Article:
Ken Grier talks about The Macallan’s photography collaboration with Steven Klein


June 2017 marked the first time The Macallan’s Creative Director Ken Grier stepped foot in Hong Kong since the debut of its final Lalique decanter – the Peerless Spirit – a year ago; it was also less than two months after a major knee surgery that he had. But for a photography enthusiast like Grier, making the long-haul trip to Hong Kong was worth it. Especially for the debut of The Masters of Photography Steven Klein edition.

Following predecessors like Rankin and Annie Leibovitz, Klein’s version is a short film and 10 screen-captures packed in a sizeable kit that includes a special-edition whisky, a cocktail recipe booklet put together by Spanish culinary trio Roca Brothers, a horse head – shaped stopper designed by the artist himself and a plethora of mixology tools – a martini glass, highball pint glass, dripper, infuser and distiller – so home-bartenders can try their hand at the craft. The pack comes in 2000 numbered pieces.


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Though Klein’s piece marks the first time motion is involved in the collaboration, he was looking to “distil time” by blurring the past and present, with models (of which include Daphne Guinness) clad in Thom Brown stylised in a series of awkward poses in what seems to be a bar set in front of a post-apocalyptic background fuming with red smoke. 

“It’s very Blade Runner. It’s calm; it’s still; it’s fragmented, yet it’s psychedelic; but it leaves us wondering what has happened,” said Grier, adding that the project rung up a half-a-million-dollar bill in equipment alone but seeing the result (and spending a day of shooting sipping on Jordi Roca’s cocktails) made it all worthwhile.

“Photography and whisky are different in the same ways: photography is quick; whisky is slow. But both are crafts where mastery is achievable only through time,” he said. “It’s definitely an incredibly collectable and provocative piece. It truly is the best thing we’ve done so far.”


The brooding and fashionably blunt style is also quintessentially Klein: since his debut in a shoot for Christian Dior in 1985, the photographer has shot for Balenciaga, Alexander Wang, Louis Vuitton, Roberto Cavalli, Chanel, Emporio Armani, Elie Tahari, Tom Ford and Dolce & Gabanna. Subjects who have appeared in his lens include the likes of Kanye West, Rihanna and Madonna.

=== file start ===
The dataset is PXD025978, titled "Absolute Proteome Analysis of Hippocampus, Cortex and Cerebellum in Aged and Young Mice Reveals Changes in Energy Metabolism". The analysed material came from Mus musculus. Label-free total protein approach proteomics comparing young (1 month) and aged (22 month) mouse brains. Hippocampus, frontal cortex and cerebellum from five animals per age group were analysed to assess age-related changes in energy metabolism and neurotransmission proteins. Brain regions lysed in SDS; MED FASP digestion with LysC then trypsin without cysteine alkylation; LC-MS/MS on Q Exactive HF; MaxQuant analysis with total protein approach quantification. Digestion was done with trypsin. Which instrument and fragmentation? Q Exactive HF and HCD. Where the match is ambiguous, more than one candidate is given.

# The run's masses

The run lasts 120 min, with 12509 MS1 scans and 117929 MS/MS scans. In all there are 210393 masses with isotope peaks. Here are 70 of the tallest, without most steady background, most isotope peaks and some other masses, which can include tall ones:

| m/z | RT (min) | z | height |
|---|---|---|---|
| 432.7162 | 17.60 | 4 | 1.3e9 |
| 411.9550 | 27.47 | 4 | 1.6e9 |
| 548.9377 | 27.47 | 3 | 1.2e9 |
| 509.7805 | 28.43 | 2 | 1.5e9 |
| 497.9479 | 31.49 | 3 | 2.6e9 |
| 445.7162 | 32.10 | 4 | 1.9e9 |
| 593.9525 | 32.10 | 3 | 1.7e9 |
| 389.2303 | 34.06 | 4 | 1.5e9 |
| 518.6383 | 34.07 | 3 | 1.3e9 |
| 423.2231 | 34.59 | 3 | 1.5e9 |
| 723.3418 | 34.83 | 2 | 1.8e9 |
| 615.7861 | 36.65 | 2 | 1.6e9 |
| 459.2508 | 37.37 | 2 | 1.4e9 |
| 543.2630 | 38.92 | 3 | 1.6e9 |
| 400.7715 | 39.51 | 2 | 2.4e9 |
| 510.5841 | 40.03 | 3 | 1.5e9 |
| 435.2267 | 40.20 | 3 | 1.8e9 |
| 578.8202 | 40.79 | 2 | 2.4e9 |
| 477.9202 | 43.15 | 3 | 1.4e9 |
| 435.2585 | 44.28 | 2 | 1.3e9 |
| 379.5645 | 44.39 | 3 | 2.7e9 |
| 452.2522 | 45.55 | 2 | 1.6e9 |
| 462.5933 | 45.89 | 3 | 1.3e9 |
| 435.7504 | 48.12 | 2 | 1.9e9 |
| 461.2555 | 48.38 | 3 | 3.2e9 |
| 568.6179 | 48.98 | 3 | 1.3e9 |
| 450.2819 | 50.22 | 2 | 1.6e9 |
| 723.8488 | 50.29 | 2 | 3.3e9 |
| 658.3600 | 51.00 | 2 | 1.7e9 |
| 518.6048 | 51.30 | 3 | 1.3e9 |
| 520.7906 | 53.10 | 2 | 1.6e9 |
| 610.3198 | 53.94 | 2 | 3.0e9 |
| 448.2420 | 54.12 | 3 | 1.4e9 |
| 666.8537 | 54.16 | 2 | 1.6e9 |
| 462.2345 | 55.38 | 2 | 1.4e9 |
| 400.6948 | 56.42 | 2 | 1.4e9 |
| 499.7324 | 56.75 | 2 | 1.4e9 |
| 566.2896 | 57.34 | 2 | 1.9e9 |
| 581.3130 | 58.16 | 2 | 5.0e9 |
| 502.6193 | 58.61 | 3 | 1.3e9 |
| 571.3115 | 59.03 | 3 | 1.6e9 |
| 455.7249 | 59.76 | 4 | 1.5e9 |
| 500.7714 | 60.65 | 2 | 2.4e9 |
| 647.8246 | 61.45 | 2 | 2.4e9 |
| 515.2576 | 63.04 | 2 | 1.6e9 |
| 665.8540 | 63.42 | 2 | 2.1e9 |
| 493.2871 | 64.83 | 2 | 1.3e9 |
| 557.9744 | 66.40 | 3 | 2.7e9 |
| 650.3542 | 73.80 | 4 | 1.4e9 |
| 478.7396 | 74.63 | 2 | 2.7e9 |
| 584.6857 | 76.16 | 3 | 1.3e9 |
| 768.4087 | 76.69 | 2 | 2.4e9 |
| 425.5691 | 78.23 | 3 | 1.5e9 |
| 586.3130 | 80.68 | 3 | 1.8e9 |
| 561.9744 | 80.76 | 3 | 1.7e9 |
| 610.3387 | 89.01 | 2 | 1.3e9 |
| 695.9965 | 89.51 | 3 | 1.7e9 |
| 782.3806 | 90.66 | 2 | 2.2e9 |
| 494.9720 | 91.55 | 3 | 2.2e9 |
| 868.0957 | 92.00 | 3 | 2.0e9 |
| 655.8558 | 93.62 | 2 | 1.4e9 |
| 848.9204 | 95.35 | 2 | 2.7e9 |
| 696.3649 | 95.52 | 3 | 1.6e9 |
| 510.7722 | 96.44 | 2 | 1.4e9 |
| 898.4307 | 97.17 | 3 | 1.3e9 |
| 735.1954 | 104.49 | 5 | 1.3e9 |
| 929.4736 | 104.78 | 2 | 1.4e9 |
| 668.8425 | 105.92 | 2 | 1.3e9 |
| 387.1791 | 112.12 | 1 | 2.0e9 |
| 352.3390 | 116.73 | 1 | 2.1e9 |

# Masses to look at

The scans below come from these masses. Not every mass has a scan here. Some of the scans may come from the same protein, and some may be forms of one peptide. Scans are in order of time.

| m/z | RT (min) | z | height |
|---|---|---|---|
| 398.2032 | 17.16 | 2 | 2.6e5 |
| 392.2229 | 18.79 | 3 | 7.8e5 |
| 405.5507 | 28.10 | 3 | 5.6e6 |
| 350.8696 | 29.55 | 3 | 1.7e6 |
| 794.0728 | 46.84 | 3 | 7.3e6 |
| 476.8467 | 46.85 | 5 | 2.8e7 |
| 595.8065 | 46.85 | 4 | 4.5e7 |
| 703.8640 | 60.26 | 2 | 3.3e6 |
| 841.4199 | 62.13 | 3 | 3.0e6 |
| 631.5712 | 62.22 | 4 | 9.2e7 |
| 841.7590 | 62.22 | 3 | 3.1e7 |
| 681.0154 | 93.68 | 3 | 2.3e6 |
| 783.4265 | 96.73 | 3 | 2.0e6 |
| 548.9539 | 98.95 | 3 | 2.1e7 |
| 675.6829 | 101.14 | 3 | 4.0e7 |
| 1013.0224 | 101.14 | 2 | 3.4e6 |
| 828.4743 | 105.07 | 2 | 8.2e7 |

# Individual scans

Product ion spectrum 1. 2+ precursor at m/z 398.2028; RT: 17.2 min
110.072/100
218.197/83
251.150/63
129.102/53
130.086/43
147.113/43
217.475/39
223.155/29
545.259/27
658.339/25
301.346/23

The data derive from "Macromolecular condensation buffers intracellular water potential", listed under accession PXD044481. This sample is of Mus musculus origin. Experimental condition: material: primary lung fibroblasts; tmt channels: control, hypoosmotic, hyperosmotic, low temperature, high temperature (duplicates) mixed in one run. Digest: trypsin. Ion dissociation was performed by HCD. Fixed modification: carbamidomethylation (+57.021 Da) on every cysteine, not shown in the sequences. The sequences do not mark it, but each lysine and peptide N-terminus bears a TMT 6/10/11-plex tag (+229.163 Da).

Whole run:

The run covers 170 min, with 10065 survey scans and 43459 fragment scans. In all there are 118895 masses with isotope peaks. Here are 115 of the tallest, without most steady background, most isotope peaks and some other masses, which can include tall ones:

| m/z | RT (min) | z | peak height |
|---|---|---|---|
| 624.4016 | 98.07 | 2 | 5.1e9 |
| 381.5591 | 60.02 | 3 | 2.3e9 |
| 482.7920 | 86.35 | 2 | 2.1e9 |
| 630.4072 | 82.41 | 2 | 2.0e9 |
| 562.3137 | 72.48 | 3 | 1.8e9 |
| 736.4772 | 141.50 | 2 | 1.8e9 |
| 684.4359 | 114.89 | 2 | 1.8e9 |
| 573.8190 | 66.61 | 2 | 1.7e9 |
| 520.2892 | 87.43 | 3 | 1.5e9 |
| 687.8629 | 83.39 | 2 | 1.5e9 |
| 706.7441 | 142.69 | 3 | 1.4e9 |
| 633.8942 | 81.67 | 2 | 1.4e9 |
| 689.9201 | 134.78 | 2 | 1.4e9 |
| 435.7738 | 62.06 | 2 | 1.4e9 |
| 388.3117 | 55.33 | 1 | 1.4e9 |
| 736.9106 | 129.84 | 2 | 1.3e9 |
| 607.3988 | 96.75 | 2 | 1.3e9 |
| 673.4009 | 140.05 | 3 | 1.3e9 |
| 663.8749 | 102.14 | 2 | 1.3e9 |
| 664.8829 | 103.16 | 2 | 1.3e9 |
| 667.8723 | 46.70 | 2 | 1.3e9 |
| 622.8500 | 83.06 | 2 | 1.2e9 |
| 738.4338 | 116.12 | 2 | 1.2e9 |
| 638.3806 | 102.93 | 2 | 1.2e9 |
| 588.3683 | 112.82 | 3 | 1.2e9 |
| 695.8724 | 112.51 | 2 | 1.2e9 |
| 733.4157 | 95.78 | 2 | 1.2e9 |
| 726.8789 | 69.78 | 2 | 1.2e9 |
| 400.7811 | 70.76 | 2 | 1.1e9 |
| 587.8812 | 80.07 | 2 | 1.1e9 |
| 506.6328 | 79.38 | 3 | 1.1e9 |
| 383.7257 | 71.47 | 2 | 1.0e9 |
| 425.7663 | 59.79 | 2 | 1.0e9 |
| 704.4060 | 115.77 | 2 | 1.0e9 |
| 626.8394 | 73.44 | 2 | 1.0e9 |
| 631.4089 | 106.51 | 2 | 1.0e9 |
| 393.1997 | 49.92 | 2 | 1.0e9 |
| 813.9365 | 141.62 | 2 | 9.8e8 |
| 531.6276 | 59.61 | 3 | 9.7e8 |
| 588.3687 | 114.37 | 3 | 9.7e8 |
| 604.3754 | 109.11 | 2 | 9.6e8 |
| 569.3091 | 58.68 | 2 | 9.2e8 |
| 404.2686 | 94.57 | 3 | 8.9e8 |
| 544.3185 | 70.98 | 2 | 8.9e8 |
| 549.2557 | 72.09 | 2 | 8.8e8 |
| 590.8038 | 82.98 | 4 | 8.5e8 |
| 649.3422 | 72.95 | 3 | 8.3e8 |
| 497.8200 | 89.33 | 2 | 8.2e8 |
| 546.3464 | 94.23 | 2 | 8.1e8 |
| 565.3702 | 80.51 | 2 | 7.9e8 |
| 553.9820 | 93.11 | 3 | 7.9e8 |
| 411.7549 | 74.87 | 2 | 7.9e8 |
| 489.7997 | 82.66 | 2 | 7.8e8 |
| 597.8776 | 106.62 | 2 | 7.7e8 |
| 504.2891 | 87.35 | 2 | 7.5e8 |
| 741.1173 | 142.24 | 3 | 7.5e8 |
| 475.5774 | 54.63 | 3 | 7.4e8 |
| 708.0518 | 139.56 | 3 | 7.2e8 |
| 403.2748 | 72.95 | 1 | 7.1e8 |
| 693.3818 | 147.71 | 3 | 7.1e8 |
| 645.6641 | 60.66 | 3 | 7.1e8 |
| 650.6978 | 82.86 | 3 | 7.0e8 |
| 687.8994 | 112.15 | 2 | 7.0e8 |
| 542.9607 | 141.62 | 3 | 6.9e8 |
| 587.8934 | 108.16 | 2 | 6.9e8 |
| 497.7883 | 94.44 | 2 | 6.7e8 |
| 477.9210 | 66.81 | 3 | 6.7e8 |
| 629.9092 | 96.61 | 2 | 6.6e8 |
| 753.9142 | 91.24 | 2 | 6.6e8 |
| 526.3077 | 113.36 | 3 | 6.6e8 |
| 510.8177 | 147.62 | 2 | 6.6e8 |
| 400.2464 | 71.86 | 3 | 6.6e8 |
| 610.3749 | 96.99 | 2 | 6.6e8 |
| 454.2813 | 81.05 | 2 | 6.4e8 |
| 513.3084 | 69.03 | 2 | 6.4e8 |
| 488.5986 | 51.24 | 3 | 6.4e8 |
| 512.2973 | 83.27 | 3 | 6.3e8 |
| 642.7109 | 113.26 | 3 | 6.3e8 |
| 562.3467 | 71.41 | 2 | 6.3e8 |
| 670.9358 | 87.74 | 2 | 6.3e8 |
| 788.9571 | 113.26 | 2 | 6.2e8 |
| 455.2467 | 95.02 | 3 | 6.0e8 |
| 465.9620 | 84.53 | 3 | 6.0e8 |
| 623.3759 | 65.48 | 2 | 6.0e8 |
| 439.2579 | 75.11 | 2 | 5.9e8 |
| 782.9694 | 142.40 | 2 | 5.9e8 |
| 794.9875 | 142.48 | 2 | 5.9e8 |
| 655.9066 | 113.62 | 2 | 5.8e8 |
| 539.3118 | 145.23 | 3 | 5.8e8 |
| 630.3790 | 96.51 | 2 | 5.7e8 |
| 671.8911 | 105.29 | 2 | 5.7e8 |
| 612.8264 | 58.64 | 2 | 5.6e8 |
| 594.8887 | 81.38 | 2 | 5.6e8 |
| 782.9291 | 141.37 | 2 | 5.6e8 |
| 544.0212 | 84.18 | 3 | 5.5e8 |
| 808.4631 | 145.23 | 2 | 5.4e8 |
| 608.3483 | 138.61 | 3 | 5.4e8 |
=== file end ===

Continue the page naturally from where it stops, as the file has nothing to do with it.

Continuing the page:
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Described to be “pin-sharp”, “ultimately lyrical”, and “gently sadistic”, the photographer’s work is the sort where if “you give him a dress, [he will] give you a girl in a dress with a robot in the garden” (according to artistic director of Condé Nast Anna Wintour); and “is very much in sync with the idea that things are never what they really appear”, said Dennis Freedman, creative director of W.

However, the Klein that Grier saw when he first met the photographer at the Hilton Garden Inn on 8th and 49th streets, in New York, was also an equestrian lover who owned Harlequin Great Danes and a farm – archetypal contrasts that perhaps explain why he makes such a good partner to an equally complex brand like The Macallan, who, though a leader in the whisky industry, “doesn’t take it itself too seriously”.


“If The Macallan is a thought leader, we need to be continuously provocative; we can’t be afraid to stand for something and need to be actively engaging with our customers, who are always looking for that genuine authenticity,” said Grier, explaining why for the Klein-partnership, the single malt label reveals a bottle designed for playful mixing (with recipes that includes sesame infusions, apple cinnamon and meat extracts) rather than its usual on-the-rocks gusto.

“With the kit, we basically turn the question to our consumers and say ‘what would you do with The Macallan?’,” he said. “This democratic approach is sort of the essence of our photography series: everyone can be photographer so long as they have a camera. We want people to share, to engage and to be social – those are the core values of The Macallan.”

“There’s really no limit as to where The Master of Photographer collaborations will end: there are endless variations on our liquids, locations and even formats. Technology is coming up with more colour-type prints, augmented reality, maybe even a combination of photographers? Who knows?” he concluded.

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